May 2008
Volume 49, Issue 13
Free
ARVO Annual Meeting Abstract  |   May 2008
Protein Kinase C (PKC) Activation Is Required for Migration of Human Corneal Epithelial Cells (HCEC) in Response to CAP37, a Multifunctional Neutrophil-Derived Inflammatory Protein
Author Affiliations & Notes
  • H. A. Pereira
    Univ of Oklahoma Hlth Sci Ctr, Oklahoma City, Oklahoma
    Dept of Pathology,
  • S. Logan
    Univ of Oklahoma Hlth Sci Ctr, Oklahoma City, Oklahoma
    Dept of Pathology,
  • M. L. Gonzalez
    Univ of Oklahoma Hlth Sci Ctr, Oklahoma City, Oklahoma
    Dept of Pathology,
  • J. Chodosh
    Univ of Oklahoma Hlth Sci Ctr, Oklahoma City, Oklahoma
    Dept of Ophthalmology,
  • Footnotes
    Commercial Relationships  H.A. Pereira, None; S. Logan, None; M.L. Gonzalez, None; J. Chodosh, None.
  • Footnotes
    Support  Presbyterian Health Foundation: NIH grants EY015534, EY012190, and P20 RR01773; and Research to Prevent Blindness.
Investigative Ophthalmology & Visual Science May 2008, Vol.49, 2379. doi:https://doi.org/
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      H. A. Pereira, S. Logan, M. L. Gonzalez, J. Chodosh; Protein Kinase C (PKC) Activation Is Required for Migration of Human Corneal Epithelial Cells (HCEC) in Response to CAP37, a Multifunctional Neutrophil-Derived Inflammatory Protein. Invest. Ophthalmol. Vis. Sci. 2008;49(13):2379. doi: https://doi.org/.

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      © ARVO (1962-2015); The Authors (2016-present)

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Abstract

Purpose: : CAP37, is an inflammatory mediator that is constitutively expressed in neutrophils and plays a critical role in the innate defenses of the host. Prior studies from our laboratory had demonstrated that CAP37 had significant regulatory effects on various HCEC functions including migration. However, the molecular mechanism(s) by which CAP37 mediates these functions is still unknown. The purpose of these studies was to evaluate the signal transduction pathways involved in CAP37-mediated HCEC migration.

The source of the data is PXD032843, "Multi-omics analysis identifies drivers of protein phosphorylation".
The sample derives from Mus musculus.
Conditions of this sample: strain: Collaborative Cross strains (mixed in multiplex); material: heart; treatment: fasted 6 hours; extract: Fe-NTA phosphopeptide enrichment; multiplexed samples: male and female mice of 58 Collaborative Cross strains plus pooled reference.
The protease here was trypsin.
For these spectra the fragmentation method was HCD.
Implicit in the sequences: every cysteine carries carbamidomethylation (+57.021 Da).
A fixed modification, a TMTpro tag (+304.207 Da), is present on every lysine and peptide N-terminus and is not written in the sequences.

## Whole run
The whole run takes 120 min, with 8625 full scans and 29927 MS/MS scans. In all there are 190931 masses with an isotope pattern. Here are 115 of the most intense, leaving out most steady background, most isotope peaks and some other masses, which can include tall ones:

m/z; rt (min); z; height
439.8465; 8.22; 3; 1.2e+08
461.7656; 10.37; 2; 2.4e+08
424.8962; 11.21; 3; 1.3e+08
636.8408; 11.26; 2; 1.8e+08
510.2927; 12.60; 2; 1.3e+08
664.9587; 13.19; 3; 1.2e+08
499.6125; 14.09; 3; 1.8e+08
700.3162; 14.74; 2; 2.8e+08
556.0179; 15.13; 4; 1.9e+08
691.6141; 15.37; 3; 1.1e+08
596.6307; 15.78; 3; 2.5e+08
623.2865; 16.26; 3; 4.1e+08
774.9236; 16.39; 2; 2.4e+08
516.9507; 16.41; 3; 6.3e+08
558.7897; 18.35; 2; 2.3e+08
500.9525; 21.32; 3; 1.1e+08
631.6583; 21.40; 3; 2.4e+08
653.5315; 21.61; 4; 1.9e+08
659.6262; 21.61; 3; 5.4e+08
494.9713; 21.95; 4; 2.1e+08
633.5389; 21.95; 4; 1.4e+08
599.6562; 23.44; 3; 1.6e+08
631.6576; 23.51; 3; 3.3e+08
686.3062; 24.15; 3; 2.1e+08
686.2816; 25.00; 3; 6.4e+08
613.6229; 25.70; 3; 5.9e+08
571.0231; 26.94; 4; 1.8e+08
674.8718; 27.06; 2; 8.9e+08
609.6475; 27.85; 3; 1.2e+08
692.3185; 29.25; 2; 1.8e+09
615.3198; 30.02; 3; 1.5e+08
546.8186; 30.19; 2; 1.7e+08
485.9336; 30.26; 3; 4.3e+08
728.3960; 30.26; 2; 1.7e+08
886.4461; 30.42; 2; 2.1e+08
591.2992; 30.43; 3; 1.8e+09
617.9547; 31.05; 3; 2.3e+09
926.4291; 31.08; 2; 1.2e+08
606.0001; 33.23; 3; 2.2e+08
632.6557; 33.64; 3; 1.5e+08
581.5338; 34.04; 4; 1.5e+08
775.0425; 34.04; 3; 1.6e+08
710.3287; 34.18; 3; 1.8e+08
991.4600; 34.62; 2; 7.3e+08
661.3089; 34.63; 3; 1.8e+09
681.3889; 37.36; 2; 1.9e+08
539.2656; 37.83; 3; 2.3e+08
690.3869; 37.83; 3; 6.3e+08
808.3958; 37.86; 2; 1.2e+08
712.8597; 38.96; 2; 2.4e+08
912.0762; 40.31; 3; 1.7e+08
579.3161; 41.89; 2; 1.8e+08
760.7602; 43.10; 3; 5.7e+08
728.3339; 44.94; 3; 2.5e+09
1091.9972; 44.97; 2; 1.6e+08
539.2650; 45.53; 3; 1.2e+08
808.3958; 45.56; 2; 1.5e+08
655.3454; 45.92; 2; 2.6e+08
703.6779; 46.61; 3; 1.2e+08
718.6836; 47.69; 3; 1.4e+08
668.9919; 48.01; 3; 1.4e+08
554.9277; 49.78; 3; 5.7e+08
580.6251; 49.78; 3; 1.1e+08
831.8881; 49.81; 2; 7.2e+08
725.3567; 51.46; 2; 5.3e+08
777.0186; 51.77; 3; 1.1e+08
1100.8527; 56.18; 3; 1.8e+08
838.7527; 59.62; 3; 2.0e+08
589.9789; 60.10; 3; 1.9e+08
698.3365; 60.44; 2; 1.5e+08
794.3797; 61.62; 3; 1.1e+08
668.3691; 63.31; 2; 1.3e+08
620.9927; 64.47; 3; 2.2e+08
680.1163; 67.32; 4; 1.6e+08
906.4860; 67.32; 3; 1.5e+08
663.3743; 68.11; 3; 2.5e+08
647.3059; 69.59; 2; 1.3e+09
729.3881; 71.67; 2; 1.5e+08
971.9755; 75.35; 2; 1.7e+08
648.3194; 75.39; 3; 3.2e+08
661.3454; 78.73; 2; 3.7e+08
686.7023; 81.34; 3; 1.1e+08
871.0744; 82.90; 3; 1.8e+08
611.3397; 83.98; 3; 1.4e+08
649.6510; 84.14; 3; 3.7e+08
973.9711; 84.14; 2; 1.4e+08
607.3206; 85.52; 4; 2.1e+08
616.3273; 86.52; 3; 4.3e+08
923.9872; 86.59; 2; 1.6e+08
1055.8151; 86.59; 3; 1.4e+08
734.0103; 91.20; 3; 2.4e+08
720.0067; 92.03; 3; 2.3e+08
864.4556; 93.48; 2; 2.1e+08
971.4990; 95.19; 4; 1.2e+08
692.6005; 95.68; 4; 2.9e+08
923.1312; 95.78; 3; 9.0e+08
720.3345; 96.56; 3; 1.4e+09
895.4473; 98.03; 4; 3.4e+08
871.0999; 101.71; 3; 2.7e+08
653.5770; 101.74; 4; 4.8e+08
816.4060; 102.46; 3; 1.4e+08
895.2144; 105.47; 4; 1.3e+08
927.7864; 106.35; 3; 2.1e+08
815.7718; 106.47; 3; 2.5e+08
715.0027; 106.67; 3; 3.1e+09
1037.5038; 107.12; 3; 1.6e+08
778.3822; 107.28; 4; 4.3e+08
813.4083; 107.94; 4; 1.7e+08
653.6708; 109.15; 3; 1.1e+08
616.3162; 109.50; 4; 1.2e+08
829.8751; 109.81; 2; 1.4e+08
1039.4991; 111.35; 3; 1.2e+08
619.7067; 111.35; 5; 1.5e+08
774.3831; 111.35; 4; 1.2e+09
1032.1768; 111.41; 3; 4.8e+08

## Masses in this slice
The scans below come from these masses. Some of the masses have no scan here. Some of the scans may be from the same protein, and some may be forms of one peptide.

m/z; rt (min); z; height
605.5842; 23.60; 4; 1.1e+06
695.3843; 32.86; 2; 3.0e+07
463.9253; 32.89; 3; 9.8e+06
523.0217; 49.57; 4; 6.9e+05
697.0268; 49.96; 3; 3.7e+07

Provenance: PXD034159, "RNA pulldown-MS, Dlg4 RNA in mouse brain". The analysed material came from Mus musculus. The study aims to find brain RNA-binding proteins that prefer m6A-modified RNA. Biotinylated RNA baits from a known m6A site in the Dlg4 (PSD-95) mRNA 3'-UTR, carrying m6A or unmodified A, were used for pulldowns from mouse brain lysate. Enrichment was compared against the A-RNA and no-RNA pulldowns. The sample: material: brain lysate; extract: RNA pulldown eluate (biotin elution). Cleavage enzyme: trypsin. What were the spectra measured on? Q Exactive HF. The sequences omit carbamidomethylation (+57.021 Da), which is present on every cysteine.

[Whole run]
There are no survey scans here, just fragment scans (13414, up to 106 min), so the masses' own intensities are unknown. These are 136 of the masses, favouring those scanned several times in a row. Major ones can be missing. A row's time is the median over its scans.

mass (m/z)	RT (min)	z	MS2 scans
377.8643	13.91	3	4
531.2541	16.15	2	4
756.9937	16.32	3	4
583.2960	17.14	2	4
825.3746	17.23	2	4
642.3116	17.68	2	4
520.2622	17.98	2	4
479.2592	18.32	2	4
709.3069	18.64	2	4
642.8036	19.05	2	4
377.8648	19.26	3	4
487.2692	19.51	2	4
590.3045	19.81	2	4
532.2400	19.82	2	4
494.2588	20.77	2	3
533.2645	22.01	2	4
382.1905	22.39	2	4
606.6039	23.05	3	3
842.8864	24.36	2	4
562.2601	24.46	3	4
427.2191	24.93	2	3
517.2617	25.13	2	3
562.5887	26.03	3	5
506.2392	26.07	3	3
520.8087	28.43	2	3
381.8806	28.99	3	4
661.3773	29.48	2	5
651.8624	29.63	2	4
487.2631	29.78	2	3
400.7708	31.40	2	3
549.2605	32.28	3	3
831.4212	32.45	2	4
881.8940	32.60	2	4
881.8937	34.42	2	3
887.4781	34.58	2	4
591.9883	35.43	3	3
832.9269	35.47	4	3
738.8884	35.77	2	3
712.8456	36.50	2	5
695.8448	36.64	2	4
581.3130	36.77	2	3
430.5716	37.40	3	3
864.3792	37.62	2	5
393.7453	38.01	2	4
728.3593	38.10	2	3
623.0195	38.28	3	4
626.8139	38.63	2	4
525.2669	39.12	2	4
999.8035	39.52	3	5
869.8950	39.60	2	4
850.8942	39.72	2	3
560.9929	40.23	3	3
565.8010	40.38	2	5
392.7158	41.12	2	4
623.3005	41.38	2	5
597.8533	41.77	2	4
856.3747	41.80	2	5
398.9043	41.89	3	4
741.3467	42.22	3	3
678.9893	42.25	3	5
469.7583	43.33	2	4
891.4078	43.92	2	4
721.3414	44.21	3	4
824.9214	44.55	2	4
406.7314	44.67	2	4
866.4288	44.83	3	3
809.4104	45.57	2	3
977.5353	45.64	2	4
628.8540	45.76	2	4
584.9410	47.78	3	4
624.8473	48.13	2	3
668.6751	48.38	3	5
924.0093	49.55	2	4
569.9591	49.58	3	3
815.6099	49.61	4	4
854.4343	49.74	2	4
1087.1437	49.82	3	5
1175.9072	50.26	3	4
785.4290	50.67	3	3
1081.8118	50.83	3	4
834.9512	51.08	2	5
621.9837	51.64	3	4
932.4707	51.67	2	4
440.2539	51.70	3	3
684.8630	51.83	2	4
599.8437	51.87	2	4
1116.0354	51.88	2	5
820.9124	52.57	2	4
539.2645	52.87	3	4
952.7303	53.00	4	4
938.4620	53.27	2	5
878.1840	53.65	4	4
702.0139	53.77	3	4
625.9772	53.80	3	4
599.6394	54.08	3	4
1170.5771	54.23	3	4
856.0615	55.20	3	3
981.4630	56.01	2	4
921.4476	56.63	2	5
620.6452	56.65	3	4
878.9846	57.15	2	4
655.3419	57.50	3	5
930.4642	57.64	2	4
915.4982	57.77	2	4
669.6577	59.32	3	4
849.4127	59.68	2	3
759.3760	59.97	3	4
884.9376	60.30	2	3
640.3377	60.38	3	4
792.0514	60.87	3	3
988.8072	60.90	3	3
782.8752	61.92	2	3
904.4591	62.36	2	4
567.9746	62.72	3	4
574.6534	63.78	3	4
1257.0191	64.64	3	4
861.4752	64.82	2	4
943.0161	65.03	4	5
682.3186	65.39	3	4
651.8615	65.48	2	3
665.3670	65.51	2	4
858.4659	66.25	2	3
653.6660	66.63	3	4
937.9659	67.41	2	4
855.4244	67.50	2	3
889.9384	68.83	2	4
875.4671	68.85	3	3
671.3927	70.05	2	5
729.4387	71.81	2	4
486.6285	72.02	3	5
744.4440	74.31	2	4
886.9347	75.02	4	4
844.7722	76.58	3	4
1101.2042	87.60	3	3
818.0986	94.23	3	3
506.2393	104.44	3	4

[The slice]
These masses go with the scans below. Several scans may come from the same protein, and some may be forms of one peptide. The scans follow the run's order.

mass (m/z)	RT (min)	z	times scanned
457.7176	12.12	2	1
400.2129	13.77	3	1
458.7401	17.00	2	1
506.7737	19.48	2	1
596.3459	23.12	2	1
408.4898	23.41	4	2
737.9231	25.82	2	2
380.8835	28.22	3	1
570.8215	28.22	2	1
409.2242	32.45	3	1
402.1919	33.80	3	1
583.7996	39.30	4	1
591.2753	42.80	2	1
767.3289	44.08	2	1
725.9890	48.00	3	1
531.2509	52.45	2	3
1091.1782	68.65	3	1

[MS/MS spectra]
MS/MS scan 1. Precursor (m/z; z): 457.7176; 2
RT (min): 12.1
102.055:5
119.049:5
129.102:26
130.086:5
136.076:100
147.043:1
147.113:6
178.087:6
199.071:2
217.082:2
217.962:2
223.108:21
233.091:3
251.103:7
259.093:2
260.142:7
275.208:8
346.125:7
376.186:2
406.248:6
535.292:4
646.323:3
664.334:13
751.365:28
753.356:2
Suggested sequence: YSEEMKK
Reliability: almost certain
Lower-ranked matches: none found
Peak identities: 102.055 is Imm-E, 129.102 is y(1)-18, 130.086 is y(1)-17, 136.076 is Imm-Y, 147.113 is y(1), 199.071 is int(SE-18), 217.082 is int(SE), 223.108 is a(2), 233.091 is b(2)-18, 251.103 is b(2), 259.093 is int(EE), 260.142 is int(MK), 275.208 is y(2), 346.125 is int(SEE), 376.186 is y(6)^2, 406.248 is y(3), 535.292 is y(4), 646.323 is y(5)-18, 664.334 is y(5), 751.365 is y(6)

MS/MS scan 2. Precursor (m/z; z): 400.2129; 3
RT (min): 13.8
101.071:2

Methods: : Immortalized HCEC were treated with pharmacological inhibitors specific for PKC, which included Ro-318220 (10 nM), calphostin C (50 nM), and Bisindolylmaleimide I/GF 109203X/Gö6850 (100 nM) for 15 and 60 min. The HCEC were then compared for extent of migration toward CAP37 (1000 ng/ml) and platelet-derived growth factor (PDGF, 20 ng/ml), a known chemoattractant for HCEC, at 4 hr using the modified Boyden Chemotaxis chamber assay. To further investigate potential signaling molecules in CAP37-mediated migration we studied the chemotactic response of HCEC toward PDGF and CAP37 in the presence PD-98059 (2 µM), a MAP kinase kinase (MEK1) inhibitor, SP600125 (40 nM) an inhibitor of c-Jun N-terminal kinase (JNK), and SB203580 (34 nM) an inhibitor of p38 kinase. HCEC were also treated with HA-1004 and H-89, inhibitors of protein kinase A (PKA). Chemotaxis of HCEC was performed following PKC depletion with phorbol-12, 13-dibutyrate (PDBu). Western blots were performed on HCEC extracts to determine the identity of the PKC isoforms involved.

Results: : HCEC migration was inhibited by 90% following treatment at 60 min with the PKC inhibitors Ro-31-8220 and calphostin C. However, Bisindolylmaleimide I was not as effective, resulting in approximately 55% inhibition under the conditions stated. Other inhibitors tested indicated a lack of attenuation of the chemotactic response suggesting that they were not involved in CAP37-mediated HCEC migration. Both CAP37 and PDGF were unable to support migration of HCEC in which PKC had been depleted following chronic exposure to PDBu. Western blot analysis suggested that PKC isoforms alpha, delta, and or epsilon are likely involved.

Conclusions: : These findings taken together strongly suggest that PKC is involved in CAP37-mediated HCEC migration.

Keywords: inflammation • cornea: epithelium • signal transduction 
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